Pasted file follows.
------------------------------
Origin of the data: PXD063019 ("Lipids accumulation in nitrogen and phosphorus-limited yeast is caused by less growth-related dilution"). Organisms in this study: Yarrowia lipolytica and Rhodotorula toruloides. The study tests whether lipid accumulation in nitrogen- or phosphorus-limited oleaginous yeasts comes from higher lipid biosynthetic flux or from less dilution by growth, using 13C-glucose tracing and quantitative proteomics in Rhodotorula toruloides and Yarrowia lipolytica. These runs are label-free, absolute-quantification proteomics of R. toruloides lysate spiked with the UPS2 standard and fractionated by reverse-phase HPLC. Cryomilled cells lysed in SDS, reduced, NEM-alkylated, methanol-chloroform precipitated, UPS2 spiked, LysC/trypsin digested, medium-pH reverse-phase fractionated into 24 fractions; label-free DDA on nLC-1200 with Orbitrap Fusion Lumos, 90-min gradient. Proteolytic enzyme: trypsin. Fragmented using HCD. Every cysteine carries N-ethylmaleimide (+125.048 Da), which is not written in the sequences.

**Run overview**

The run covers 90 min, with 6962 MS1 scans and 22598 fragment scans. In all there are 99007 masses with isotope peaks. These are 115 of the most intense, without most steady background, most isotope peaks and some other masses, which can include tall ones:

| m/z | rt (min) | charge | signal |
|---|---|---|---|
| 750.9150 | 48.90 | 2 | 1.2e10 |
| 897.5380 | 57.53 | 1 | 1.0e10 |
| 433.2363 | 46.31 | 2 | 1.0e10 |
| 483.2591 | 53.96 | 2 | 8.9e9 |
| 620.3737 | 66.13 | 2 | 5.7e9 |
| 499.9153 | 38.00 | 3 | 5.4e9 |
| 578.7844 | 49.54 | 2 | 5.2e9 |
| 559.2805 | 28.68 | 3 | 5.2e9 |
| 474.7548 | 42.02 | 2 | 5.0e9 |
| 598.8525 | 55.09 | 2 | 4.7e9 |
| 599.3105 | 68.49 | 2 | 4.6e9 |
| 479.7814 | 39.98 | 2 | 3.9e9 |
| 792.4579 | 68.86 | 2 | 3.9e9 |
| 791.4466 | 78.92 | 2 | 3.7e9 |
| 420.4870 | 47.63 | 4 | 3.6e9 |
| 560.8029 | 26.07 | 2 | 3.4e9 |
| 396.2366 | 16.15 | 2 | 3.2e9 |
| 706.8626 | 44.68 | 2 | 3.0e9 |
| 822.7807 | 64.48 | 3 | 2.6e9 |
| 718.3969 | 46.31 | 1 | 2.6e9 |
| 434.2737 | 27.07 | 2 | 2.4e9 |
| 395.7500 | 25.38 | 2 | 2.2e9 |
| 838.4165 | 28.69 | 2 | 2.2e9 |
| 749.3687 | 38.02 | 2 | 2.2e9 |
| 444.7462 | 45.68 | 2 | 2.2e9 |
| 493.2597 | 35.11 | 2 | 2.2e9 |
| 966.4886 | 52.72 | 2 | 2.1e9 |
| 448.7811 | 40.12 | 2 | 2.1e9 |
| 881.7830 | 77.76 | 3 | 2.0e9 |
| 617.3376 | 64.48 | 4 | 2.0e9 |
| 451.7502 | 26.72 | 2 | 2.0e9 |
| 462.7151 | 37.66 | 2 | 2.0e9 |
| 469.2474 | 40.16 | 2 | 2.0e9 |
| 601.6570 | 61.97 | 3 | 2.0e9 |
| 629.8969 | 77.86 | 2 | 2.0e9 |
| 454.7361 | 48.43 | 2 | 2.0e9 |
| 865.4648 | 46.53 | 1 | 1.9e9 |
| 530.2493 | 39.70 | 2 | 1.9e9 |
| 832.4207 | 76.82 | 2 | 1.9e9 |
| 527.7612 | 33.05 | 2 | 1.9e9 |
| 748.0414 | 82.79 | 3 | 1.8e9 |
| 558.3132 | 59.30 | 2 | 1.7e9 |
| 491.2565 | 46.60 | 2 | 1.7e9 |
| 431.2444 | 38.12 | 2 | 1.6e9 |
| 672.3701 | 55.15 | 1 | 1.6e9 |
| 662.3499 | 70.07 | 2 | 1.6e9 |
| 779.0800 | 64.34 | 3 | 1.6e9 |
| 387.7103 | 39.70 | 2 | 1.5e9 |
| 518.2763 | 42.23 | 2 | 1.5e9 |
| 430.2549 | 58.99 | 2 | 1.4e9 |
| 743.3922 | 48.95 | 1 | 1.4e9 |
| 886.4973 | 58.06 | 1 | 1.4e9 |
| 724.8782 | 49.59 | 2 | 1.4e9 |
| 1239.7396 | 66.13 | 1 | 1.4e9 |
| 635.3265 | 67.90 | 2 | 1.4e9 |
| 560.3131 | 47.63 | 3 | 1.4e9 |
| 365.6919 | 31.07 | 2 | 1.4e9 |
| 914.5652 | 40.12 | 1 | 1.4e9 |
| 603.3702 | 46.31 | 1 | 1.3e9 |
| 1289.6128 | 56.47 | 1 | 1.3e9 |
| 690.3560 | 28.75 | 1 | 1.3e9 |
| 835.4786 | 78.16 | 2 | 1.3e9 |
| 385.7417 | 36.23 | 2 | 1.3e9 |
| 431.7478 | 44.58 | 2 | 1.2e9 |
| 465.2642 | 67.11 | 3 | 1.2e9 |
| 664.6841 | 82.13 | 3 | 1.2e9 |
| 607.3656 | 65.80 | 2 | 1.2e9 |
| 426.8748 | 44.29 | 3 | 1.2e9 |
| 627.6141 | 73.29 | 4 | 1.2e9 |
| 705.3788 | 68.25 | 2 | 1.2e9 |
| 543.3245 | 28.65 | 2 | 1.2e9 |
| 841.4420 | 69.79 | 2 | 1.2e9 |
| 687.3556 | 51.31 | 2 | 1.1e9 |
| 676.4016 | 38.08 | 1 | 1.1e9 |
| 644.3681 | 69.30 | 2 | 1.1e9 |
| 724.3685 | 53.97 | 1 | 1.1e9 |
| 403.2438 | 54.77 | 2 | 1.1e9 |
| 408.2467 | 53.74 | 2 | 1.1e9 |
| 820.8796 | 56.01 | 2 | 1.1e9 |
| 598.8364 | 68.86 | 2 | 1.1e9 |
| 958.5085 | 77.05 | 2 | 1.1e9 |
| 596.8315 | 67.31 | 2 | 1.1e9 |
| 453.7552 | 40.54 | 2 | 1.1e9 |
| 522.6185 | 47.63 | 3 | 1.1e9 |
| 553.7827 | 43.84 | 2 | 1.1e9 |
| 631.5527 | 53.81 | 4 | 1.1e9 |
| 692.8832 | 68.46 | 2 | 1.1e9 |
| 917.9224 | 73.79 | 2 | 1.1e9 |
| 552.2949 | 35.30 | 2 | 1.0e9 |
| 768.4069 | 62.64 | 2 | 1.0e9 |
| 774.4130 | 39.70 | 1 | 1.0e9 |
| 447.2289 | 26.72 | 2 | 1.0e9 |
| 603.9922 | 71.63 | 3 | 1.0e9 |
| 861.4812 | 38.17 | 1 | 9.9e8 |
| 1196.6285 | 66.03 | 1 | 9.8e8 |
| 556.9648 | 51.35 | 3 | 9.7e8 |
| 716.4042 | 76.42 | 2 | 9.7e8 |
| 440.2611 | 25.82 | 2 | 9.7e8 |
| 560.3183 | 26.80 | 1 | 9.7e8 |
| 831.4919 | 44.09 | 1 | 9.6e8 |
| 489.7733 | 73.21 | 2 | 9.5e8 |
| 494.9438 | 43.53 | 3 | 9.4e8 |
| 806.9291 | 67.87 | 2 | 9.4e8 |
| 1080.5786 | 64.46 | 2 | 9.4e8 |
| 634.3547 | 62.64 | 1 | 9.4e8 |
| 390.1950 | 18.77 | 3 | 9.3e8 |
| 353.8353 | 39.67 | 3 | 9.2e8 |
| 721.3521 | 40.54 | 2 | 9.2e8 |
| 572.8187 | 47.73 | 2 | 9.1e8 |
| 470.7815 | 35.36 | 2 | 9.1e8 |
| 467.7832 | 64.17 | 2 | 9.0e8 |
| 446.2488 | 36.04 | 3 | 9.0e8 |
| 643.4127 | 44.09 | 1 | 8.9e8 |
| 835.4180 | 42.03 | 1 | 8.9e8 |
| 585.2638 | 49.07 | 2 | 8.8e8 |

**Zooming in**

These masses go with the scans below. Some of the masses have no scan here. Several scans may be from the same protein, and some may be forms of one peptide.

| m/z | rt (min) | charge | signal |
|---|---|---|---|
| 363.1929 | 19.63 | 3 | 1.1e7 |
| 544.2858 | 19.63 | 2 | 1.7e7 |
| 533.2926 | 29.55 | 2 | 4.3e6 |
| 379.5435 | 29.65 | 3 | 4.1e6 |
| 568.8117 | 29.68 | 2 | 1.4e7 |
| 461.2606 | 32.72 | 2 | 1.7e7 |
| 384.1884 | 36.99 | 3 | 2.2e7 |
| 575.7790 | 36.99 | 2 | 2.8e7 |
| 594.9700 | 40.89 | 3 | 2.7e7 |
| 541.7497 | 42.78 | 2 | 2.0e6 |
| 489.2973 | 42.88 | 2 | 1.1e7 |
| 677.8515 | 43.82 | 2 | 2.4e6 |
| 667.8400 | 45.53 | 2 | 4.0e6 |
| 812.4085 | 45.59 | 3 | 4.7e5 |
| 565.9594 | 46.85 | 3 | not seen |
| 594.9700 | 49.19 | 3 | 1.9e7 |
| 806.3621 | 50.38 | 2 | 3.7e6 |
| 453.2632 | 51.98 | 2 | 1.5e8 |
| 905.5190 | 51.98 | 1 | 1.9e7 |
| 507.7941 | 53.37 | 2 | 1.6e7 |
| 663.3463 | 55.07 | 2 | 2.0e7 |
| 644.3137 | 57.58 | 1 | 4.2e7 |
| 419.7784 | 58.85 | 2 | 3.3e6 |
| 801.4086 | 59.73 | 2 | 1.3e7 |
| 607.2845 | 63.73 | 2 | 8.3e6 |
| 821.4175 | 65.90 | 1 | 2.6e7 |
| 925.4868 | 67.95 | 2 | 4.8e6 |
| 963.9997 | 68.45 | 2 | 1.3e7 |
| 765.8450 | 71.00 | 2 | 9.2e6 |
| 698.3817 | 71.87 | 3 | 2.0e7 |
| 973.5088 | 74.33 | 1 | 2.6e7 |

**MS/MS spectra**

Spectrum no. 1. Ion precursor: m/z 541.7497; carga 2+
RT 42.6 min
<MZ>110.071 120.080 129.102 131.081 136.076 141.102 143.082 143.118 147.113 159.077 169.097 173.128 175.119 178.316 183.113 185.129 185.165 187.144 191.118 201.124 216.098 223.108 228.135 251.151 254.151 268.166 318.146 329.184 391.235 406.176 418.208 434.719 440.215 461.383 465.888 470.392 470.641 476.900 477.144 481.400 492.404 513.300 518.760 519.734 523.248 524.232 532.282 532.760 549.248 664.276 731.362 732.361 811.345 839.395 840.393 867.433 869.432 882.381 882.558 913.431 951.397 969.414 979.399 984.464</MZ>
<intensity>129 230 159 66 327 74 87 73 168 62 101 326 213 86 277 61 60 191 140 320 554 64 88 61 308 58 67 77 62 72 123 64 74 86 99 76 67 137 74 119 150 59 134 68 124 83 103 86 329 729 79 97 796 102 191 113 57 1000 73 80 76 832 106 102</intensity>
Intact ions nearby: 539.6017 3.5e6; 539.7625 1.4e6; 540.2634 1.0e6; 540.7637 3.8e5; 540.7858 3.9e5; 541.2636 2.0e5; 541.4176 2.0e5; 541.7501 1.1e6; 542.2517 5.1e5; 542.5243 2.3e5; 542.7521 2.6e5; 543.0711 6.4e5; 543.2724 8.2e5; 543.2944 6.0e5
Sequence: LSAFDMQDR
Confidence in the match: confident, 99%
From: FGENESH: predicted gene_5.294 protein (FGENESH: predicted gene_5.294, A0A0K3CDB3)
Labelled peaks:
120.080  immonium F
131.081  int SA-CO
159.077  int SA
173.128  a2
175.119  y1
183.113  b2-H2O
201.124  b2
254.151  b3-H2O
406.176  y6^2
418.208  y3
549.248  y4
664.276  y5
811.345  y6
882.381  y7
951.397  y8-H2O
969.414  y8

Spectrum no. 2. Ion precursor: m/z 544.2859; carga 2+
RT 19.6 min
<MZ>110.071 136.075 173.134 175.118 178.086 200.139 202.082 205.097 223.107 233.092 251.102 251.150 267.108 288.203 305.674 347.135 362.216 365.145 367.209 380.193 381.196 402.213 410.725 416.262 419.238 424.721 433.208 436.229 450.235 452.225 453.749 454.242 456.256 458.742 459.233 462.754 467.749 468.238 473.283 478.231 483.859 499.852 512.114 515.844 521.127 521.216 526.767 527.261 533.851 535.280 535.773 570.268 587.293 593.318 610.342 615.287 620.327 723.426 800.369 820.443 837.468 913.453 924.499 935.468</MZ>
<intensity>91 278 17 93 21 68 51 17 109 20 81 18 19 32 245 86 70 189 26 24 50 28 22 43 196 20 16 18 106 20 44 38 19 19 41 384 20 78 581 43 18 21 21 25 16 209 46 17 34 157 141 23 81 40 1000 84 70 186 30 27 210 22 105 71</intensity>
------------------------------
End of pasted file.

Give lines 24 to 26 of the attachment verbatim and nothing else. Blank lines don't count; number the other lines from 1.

| 822.7807 | 64.48 | 3 | 2.6e9 |
| 718.3969 | 46.31 | 1 | 2.6e9 |
| 434.2737 | 27.07 | 2 | 2.4e9 |